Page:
This is my classroom at McClure. It is officially referred to as the Technology Lab, but my standards are based on STEM standards. Like the art room, it is large, so it is hard to see all the areas in detail.
I have desks, a computer lab, a 3D printer (in the back right), and some table in the back where students can work on STEM builds. There is also a table with rails that I use for my robotics unit.
I have several rooms on the side that house my robots and other materials for my CSIM class. Not pictured is a walk-in closet where I keep consumables and sometimes store student projects.
I have used the term personalized and applied it to my pedagogy in the past, but my field experience this summer helped me realize how much I truly did not know about it. All teachers can relate to PL because the area of study is still being developed, but I now have much more confidence in my ability to personalize my own students’ learning. Being a full-inclusion connections teacher, using technology to provide personalized learning is necessary. However, I don’t ever want to go fully online with my curriculum. I value hands-on experience way too much, but personalization can be met with technology in ways that traditional models can’t provide. This understanding comes from time spent synthesizing iNACOL standards and applying them to my existing curriculum. The real test will come when I apply it with my students this coming semester, but I look forward to the challenge.
Online learning has really become a major aspect to learning this past year. I realize I have been a blended teacher since I began teaching seven years ago, but I would not have thought of myself that way before I started 7480. Being introduced to iNACOL and the Aurora Institute this semester has given me a much better perspective on blended learning and online learning in general. I loved that I had the opportunity to work on classroom resources in the class and will have those available to me this coming semester. I may make a few small tweaks, but the iNACOL rubrics really are great at helping prepare you for the online teaching experience. Also, taking this class along with 7600 was a valuable experience and they complimented each other well.
Online resources augment many aspects of education, but personalization would be one that rises to the top for me. I am always looking for untapped resources and tools to help incorporate into my curriculum. Seeing that I do not have co-teachers and a full inclusion classroom, blended learning is an approach I take often to help bridge gaps that come with meeting the needs of such diverse class settings. I am excited to see how online learning continues to grow in the future.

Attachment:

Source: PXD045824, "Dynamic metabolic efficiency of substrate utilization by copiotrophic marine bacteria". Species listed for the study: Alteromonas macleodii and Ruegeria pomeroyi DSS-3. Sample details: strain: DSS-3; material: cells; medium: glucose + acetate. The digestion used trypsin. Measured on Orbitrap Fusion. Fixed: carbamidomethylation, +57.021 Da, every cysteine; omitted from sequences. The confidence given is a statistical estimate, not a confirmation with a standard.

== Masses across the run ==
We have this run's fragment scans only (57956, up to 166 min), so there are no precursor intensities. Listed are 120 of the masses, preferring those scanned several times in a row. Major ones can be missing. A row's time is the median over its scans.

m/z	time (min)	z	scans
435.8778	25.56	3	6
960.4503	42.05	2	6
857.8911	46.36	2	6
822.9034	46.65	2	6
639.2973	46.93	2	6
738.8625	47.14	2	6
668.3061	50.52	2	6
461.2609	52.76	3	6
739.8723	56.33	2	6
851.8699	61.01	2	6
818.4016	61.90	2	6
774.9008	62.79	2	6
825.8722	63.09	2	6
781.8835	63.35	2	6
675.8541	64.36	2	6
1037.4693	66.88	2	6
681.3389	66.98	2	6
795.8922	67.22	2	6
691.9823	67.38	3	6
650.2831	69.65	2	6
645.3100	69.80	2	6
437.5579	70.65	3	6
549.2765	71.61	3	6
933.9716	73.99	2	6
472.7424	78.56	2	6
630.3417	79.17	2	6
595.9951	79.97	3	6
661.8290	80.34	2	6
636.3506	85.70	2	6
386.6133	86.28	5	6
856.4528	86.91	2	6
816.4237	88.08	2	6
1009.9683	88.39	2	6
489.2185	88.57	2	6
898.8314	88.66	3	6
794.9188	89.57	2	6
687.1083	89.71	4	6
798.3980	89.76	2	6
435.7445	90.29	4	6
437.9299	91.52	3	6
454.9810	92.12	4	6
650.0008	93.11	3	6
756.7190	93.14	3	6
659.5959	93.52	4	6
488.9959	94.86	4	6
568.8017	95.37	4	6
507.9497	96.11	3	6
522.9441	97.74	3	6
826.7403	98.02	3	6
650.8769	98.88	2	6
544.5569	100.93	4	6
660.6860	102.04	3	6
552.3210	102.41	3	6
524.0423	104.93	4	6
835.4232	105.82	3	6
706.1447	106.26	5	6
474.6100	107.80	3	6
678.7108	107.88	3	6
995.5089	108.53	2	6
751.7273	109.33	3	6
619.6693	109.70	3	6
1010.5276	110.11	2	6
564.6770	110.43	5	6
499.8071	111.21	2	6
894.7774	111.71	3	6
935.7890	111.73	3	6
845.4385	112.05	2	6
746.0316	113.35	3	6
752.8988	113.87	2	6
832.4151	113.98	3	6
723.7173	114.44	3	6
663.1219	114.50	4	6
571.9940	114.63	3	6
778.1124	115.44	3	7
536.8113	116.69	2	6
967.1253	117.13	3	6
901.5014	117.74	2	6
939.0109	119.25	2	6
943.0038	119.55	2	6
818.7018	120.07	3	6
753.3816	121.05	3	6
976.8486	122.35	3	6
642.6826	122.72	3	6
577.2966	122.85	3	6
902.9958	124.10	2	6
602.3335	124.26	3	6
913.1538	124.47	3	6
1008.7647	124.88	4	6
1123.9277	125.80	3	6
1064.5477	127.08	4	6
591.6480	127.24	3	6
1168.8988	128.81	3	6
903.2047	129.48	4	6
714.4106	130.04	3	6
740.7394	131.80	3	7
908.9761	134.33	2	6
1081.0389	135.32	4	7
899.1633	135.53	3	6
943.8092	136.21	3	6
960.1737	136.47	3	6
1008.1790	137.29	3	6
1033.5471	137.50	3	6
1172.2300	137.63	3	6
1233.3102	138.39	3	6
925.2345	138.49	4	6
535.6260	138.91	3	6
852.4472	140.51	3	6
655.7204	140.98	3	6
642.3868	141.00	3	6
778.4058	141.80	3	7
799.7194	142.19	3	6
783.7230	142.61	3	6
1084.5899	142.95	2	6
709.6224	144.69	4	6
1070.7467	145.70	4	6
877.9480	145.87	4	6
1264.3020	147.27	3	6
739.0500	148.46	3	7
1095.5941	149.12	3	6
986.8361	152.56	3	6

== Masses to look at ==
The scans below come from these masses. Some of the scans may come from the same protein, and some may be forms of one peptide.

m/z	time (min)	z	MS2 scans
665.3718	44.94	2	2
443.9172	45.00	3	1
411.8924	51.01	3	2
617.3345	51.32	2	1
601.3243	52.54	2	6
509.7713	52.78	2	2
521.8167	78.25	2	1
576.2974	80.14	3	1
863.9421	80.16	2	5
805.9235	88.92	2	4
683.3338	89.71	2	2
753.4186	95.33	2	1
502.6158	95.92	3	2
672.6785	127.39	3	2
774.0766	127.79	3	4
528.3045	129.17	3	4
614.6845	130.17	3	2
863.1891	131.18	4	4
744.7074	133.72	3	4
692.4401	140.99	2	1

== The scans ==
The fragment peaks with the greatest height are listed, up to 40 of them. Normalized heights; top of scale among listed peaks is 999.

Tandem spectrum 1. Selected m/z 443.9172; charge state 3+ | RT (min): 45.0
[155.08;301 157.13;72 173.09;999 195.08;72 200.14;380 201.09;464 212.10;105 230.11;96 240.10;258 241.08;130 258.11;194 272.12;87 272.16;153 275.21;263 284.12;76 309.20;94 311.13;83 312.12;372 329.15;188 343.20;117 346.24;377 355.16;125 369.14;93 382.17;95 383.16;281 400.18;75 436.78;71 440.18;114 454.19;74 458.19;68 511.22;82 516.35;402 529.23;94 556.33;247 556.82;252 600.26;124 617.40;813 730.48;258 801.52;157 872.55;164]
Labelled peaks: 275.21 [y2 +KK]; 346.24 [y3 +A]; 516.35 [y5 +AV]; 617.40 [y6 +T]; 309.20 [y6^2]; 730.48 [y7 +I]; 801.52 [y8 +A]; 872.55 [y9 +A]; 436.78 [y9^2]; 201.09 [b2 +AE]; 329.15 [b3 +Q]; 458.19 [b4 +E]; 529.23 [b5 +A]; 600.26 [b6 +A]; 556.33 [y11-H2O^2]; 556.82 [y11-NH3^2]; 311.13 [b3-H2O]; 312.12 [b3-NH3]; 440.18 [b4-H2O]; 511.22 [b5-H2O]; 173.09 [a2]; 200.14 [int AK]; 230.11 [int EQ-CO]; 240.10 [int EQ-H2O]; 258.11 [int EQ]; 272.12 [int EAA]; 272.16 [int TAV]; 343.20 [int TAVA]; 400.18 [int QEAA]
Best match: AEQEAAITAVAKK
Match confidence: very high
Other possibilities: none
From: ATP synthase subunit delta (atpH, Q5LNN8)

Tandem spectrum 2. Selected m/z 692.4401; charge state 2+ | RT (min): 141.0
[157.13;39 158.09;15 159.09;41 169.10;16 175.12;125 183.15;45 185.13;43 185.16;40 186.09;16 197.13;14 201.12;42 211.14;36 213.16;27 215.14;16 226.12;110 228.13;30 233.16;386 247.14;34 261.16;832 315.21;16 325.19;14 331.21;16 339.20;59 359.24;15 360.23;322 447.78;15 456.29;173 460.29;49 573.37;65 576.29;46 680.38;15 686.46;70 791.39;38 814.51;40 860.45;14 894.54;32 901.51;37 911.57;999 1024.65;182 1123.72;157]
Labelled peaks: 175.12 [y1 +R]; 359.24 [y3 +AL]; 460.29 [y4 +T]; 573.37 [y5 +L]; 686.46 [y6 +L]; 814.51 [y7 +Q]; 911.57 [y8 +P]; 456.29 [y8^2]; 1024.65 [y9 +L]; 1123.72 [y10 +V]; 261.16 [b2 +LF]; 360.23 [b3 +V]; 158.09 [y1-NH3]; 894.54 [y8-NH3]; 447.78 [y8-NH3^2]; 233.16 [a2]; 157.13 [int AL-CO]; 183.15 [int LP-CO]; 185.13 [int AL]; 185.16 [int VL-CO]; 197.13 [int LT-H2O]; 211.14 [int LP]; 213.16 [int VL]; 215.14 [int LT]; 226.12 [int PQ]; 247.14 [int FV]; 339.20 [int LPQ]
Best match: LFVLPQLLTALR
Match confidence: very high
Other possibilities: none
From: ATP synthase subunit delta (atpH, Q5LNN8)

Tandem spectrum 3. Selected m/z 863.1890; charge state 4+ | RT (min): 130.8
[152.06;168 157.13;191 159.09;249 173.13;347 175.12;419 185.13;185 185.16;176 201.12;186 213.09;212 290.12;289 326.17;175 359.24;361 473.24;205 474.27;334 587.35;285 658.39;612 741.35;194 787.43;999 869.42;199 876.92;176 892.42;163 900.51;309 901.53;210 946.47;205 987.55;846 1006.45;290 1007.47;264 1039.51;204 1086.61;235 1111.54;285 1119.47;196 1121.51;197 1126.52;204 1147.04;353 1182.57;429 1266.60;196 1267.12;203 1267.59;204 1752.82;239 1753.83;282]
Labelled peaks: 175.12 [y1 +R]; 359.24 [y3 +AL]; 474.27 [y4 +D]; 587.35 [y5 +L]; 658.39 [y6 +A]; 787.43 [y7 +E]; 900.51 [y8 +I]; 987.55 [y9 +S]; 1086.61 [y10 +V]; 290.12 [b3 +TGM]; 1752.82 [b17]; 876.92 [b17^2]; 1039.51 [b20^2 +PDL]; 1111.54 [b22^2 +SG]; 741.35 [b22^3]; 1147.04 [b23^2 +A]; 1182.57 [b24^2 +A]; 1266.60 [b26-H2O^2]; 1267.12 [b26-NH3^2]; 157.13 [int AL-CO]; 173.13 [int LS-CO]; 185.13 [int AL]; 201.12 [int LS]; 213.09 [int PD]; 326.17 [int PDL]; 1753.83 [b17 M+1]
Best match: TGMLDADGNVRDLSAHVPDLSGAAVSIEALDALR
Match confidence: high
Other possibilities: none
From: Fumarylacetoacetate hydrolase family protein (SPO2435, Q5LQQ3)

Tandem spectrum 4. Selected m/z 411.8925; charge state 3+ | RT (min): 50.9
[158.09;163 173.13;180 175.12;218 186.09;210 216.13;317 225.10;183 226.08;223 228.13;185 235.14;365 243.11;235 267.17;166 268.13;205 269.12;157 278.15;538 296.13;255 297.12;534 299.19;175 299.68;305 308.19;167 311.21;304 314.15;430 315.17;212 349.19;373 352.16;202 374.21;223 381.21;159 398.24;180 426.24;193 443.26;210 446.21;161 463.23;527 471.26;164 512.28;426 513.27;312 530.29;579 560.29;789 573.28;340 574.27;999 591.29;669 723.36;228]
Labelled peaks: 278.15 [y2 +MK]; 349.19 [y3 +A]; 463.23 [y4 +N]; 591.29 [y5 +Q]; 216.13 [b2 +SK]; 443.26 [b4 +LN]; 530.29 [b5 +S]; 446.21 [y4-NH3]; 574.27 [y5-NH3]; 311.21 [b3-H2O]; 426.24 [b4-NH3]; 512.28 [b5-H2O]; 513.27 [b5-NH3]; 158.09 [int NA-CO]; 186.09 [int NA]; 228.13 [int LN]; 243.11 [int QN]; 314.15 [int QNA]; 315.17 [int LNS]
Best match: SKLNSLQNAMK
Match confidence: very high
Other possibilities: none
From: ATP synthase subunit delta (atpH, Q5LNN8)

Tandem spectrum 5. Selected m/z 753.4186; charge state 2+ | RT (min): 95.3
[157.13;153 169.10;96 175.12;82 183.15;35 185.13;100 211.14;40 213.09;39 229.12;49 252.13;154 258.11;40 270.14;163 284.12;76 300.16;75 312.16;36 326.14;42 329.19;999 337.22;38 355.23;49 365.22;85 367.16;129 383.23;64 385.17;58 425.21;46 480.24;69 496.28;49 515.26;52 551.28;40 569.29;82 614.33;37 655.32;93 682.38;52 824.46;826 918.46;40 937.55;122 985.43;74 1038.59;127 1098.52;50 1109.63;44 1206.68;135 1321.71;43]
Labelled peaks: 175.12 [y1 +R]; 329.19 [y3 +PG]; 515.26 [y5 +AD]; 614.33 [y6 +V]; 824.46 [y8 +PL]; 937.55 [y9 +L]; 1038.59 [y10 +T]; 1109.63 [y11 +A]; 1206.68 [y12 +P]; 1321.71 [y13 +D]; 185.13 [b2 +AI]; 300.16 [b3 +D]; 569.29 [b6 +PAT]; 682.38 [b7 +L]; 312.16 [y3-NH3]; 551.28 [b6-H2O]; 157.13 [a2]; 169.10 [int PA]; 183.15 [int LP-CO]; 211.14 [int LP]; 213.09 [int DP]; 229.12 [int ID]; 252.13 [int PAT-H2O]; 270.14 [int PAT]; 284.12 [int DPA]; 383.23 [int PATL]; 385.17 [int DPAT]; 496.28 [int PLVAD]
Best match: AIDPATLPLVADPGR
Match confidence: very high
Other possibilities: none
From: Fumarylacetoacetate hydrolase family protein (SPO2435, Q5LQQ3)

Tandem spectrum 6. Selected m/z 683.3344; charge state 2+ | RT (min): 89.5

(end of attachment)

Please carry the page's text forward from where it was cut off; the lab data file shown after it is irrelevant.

I really enjoyed this class. The projects were very practical and necessary for a digital leader to apply to their jobs. As a passive observer, I never thought as deeply about educational technology and the impact that it can have as I did when completing the projects, and the SWOT analysis really helped me identify what needs to improve at the school and district level where I teach. The Sheninger book provided some great insight for me into educational technology and digital leadership. Although I love technology and how it is always changing, there were many things covered in the book that I had not come across and dealt with before in my field. One big problem of educational technology is that there are too many choices out there and too many directions to go in. The future of ET is not quantity but focusing more on quality. It is good to see how technologies are merging to form powerful solutions. For example, Flipgrid and Bitmoji recently teamed up. Microsoft owns Flipgrid and I am seeing it integrated more into Minecraft Education, which is another Microsoft product. Technology is the future of education, and teachers and other digital leaders will be at the edge of these innovations. I think the next decade of educational technology will be exciting to watch, and I hope we can work together to close the digital divide. Over the past year, many of the ideas related to ET are coming from leaders within the educational realm without true input from leaders of technology. We must work out these details and relationships for true digital equity to be achieved.